Sorafenib, a tyrosine kinase inhibitor with anti-angiogenic properties, is FDA-approved for the treatment of unresectable hepatocellular carcinoma (HCC), advanced renal cell carcinoma (RCC), and advanced differentiated thyroid carcinoma (DTC). As with any chemotherapeutic agent, its use comes with many potential side effects including hypertension, fatigue, pancytopenia, and electrolyte abnormalities.1 In addition to these adverse events, sorafenib has significant gastrointestinal (GI) toxicity, which, at its worst, can result in bowel perforation.

GI perforation is one of the most feared complications of sorafenib use and occurs in less than 1% of patients.1 Patients with GI perforation may complain of severe abdominal pain, fevers, chills, and decreased oral intake. On physical exam, the patient may be febrile, tachycardic, hypo- or hypertensive, tachypnic, and may have labile oxygen saturations.  They may appear toxic or septic, with a diffusely tender abdomen with decreased bowel sounds and rebound and/or guarding on physical exam.  If GI perforation were to occur, sorafenib should be permanently discontinued.1,2  In addition, supportive care with intravenous fluids and antibiotics, if warranted, as well as close monitoring of vital signs should be part of the patient’s management; possible surgical consultation should be considered. 

Some of the most common GI side effects of sorafenib include diarrhea (43%to 55%), abdominal pain (11% to 31%), nausea (23% to 24%), vomiting (15% to 16%), elevated lipase (40% to 41%), elevate amylase (30% to 34%), and weight loss (10% to 30%).1 As a patient continues to take sorafenib, there may be a component of cumulative toxicity secondary to chronic use.3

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Sorafenib has anti-angiogenic properties that can help reduce blood flow to tumors; however, these anti-angiogenic properties can also do the same to normally functioning organs and tissue. One such organ that may be affected by reduced blood flow is the pancreas, which over time, can become atrophic, and lead to worsening side effects including diarrhea and abdominal pain.3 There are limited data that suggests extended use of sorafenib (eg, more than 24 months and/or more than 1,000 g) is associated with pancreatic atrophy, leading to steatorrhea and the need for exogenous pancreatic enzyme supplementation. Steatorrhea in patients on sorafenib can be treated with oral pancreatic enzyme repletion, along with a dose reduction or temporary discontinuation.2,4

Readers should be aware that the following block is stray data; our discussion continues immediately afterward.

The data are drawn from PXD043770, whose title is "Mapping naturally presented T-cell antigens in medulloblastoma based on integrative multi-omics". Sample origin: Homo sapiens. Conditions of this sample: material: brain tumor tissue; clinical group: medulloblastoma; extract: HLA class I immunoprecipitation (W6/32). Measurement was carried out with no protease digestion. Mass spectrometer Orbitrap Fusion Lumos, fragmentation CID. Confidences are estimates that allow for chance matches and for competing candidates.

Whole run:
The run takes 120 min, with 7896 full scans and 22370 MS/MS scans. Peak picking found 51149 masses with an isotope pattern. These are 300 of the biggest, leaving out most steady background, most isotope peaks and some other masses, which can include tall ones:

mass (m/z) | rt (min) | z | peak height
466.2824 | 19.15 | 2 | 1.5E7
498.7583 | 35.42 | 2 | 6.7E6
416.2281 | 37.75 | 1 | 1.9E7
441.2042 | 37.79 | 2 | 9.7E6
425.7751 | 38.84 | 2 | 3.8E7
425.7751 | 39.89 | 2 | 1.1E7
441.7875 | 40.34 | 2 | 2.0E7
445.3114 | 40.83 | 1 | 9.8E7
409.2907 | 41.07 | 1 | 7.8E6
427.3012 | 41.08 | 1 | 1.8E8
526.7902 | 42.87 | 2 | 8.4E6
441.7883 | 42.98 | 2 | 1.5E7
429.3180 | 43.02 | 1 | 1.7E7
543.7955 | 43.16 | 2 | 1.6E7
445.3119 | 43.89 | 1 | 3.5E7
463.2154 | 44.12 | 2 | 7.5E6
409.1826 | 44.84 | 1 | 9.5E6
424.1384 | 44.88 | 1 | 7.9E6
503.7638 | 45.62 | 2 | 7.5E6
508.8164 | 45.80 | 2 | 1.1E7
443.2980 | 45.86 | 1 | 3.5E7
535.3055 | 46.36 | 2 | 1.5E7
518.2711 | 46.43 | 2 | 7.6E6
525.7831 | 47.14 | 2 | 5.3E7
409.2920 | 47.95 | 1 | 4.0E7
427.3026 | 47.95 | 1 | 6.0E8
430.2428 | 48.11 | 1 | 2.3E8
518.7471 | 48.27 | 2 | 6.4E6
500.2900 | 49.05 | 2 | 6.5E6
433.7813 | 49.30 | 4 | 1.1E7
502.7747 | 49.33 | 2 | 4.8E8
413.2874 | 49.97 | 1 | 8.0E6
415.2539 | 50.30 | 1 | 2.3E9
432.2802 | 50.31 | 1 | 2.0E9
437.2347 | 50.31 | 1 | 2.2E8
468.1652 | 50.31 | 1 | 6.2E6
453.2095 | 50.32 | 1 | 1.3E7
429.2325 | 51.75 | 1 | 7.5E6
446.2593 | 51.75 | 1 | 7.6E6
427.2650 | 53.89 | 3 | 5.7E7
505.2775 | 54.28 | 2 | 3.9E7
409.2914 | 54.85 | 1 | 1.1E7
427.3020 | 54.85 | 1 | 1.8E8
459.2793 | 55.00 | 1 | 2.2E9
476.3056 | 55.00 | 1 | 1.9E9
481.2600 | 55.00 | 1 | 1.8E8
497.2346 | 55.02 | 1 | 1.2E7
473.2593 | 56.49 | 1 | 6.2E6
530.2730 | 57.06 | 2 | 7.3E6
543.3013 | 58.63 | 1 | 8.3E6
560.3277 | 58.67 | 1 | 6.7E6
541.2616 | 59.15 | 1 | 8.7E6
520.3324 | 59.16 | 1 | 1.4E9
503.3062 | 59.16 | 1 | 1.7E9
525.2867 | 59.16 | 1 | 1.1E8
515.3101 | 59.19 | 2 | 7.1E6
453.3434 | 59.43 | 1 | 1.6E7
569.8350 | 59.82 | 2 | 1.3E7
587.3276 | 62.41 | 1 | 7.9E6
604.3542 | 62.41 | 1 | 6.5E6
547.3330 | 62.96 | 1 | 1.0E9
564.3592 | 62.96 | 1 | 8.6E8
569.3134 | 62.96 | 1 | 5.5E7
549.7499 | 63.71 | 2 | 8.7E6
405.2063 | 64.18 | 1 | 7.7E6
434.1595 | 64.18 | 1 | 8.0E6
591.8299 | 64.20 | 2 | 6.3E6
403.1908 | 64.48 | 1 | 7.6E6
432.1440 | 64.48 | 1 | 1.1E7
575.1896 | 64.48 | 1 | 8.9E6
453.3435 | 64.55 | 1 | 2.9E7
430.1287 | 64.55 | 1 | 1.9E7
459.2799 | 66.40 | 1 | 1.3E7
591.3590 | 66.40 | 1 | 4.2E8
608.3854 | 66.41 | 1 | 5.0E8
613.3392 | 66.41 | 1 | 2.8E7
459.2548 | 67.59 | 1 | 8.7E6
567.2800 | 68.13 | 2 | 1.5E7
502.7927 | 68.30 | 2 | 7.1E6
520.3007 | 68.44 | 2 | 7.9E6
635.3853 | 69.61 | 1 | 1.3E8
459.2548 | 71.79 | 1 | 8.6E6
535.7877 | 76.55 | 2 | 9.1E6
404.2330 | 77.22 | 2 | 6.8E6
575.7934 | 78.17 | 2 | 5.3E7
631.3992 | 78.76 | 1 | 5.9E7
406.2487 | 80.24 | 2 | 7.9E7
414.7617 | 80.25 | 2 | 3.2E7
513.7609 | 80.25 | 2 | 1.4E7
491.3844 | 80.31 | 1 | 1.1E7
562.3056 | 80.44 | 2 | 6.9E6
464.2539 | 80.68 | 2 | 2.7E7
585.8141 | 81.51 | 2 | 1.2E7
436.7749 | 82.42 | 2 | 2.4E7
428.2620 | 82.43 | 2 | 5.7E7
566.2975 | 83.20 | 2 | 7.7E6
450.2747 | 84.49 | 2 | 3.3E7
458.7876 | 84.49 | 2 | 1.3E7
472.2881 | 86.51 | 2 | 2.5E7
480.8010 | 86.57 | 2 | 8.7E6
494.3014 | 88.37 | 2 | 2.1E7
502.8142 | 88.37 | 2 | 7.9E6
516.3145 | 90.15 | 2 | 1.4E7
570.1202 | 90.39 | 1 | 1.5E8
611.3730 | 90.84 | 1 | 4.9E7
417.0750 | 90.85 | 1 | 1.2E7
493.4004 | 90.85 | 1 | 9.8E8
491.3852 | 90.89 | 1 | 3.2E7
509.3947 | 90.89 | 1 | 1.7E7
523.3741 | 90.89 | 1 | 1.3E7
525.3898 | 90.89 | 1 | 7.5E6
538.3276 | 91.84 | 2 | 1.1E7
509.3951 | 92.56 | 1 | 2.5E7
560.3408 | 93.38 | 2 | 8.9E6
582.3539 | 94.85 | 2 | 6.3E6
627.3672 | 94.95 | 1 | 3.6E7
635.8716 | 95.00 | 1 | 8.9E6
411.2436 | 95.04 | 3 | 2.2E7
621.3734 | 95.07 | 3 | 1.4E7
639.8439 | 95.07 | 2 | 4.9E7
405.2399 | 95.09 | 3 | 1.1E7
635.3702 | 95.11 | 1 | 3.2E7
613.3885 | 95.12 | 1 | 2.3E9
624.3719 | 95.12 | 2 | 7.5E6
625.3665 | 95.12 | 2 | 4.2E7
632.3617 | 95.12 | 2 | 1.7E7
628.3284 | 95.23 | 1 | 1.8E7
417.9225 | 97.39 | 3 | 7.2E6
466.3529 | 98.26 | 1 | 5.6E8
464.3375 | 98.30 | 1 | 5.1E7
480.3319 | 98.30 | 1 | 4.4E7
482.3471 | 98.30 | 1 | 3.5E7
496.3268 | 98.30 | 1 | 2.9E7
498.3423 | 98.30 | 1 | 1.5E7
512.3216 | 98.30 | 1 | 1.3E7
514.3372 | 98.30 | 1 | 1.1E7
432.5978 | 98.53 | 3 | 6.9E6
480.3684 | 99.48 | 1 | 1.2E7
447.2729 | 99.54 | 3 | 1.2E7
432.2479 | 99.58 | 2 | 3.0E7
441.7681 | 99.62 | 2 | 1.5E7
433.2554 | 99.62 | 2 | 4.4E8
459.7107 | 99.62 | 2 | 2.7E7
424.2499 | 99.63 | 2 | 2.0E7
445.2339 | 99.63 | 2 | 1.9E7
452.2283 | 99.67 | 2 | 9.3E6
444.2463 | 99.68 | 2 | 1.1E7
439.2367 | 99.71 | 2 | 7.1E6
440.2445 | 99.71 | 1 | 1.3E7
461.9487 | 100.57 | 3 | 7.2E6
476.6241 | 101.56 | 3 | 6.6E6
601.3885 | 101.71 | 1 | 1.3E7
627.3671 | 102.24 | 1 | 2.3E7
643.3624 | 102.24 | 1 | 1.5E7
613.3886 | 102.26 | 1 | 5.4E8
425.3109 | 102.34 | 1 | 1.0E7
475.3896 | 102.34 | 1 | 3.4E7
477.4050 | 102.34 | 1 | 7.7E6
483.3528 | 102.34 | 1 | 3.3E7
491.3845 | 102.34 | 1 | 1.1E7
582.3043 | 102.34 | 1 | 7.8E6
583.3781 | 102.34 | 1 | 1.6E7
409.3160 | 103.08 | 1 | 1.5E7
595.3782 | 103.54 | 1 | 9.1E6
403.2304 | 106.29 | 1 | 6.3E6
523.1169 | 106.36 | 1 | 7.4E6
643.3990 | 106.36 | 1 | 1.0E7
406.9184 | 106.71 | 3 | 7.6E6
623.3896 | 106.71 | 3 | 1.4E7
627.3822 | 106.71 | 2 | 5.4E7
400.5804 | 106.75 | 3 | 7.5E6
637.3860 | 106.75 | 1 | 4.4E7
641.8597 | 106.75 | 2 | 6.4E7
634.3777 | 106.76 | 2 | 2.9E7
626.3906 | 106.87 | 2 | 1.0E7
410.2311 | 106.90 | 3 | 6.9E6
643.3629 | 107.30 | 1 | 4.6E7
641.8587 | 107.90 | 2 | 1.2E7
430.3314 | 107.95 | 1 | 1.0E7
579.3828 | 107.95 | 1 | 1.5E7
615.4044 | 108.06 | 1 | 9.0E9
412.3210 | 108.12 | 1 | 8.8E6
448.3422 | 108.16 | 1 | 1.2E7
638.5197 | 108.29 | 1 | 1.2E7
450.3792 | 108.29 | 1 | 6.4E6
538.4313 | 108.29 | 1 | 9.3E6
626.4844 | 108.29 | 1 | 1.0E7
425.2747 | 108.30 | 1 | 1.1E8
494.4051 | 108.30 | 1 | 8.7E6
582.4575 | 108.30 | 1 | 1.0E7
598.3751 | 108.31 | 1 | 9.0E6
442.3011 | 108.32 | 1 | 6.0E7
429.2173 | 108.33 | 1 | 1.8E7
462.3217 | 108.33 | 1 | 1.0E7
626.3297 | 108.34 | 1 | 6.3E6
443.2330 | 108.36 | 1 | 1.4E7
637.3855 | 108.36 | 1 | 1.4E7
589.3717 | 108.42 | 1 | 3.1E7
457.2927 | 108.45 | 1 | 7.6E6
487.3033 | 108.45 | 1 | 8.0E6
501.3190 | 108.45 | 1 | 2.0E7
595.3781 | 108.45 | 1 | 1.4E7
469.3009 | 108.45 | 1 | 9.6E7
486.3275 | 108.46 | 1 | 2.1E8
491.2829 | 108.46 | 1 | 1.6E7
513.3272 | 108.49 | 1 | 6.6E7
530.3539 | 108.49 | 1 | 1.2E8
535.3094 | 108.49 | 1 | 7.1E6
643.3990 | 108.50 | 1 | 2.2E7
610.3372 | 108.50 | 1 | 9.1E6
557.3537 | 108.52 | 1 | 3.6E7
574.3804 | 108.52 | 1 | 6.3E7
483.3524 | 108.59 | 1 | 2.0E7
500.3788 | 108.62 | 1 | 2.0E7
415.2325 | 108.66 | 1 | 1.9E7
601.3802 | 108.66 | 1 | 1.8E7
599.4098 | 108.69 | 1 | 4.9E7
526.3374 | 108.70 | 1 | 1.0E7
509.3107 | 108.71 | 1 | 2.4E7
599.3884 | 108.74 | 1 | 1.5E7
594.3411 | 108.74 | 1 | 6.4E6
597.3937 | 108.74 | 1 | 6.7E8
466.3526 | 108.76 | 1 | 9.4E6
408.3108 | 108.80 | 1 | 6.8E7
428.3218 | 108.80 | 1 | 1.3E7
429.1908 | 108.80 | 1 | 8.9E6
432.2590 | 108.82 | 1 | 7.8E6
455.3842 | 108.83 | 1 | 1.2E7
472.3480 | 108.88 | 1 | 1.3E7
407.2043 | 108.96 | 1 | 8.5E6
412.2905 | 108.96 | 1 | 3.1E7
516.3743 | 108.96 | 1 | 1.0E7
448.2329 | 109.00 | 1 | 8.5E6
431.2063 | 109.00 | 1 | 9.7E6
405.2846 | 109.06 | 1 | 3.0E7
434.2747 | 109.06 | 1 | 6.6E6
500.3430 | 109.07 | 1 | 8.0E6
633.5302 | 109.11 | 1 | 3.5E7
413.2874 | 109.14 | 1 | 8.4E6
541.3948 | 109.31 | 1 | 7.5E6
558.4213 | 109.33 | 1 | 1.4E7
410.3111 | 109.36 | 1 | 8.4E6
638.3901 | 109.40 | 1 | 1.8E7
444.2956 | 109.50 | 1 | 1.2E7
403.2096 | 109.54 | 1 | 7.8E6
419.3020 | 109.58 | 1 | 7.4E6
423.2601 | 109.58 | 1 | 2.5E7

Sorafenib plays an important role in the treatment of HCC, RCC, and DTC. GI toxicity is an important factor in the ability of the patient to tolerate treatment, as well as in their long-term outcome, and should therefore be closely monitored. 


  1. Sorafenib [prescribing information]. Whippany, NJ:. Bayer HealthCare Pharmaceuticals, Inc.
  2. Hutson TE, Figlin RA, Kuhn JG, et al. Targeted therapies for metastatic renal cell carcinoma: an overview of toxicity and dosing strategies. Oncologist. 2008;13(10):1084-1096.
  3. Hescot S, Vignaux O, Goldwasser F. Pancreatic atrophy—a new late toxic effect of sorafenib. N Engl J Med. 2013;369(15):1475-1476.
  4. Mir O, Coriat R, Boudou-Rouquette P, et al. Sorafenib-induced diarrhea and hypophosphatemia: mechanisms and therapeutic implications. Ann Oncol. 2012;23(1):280-281.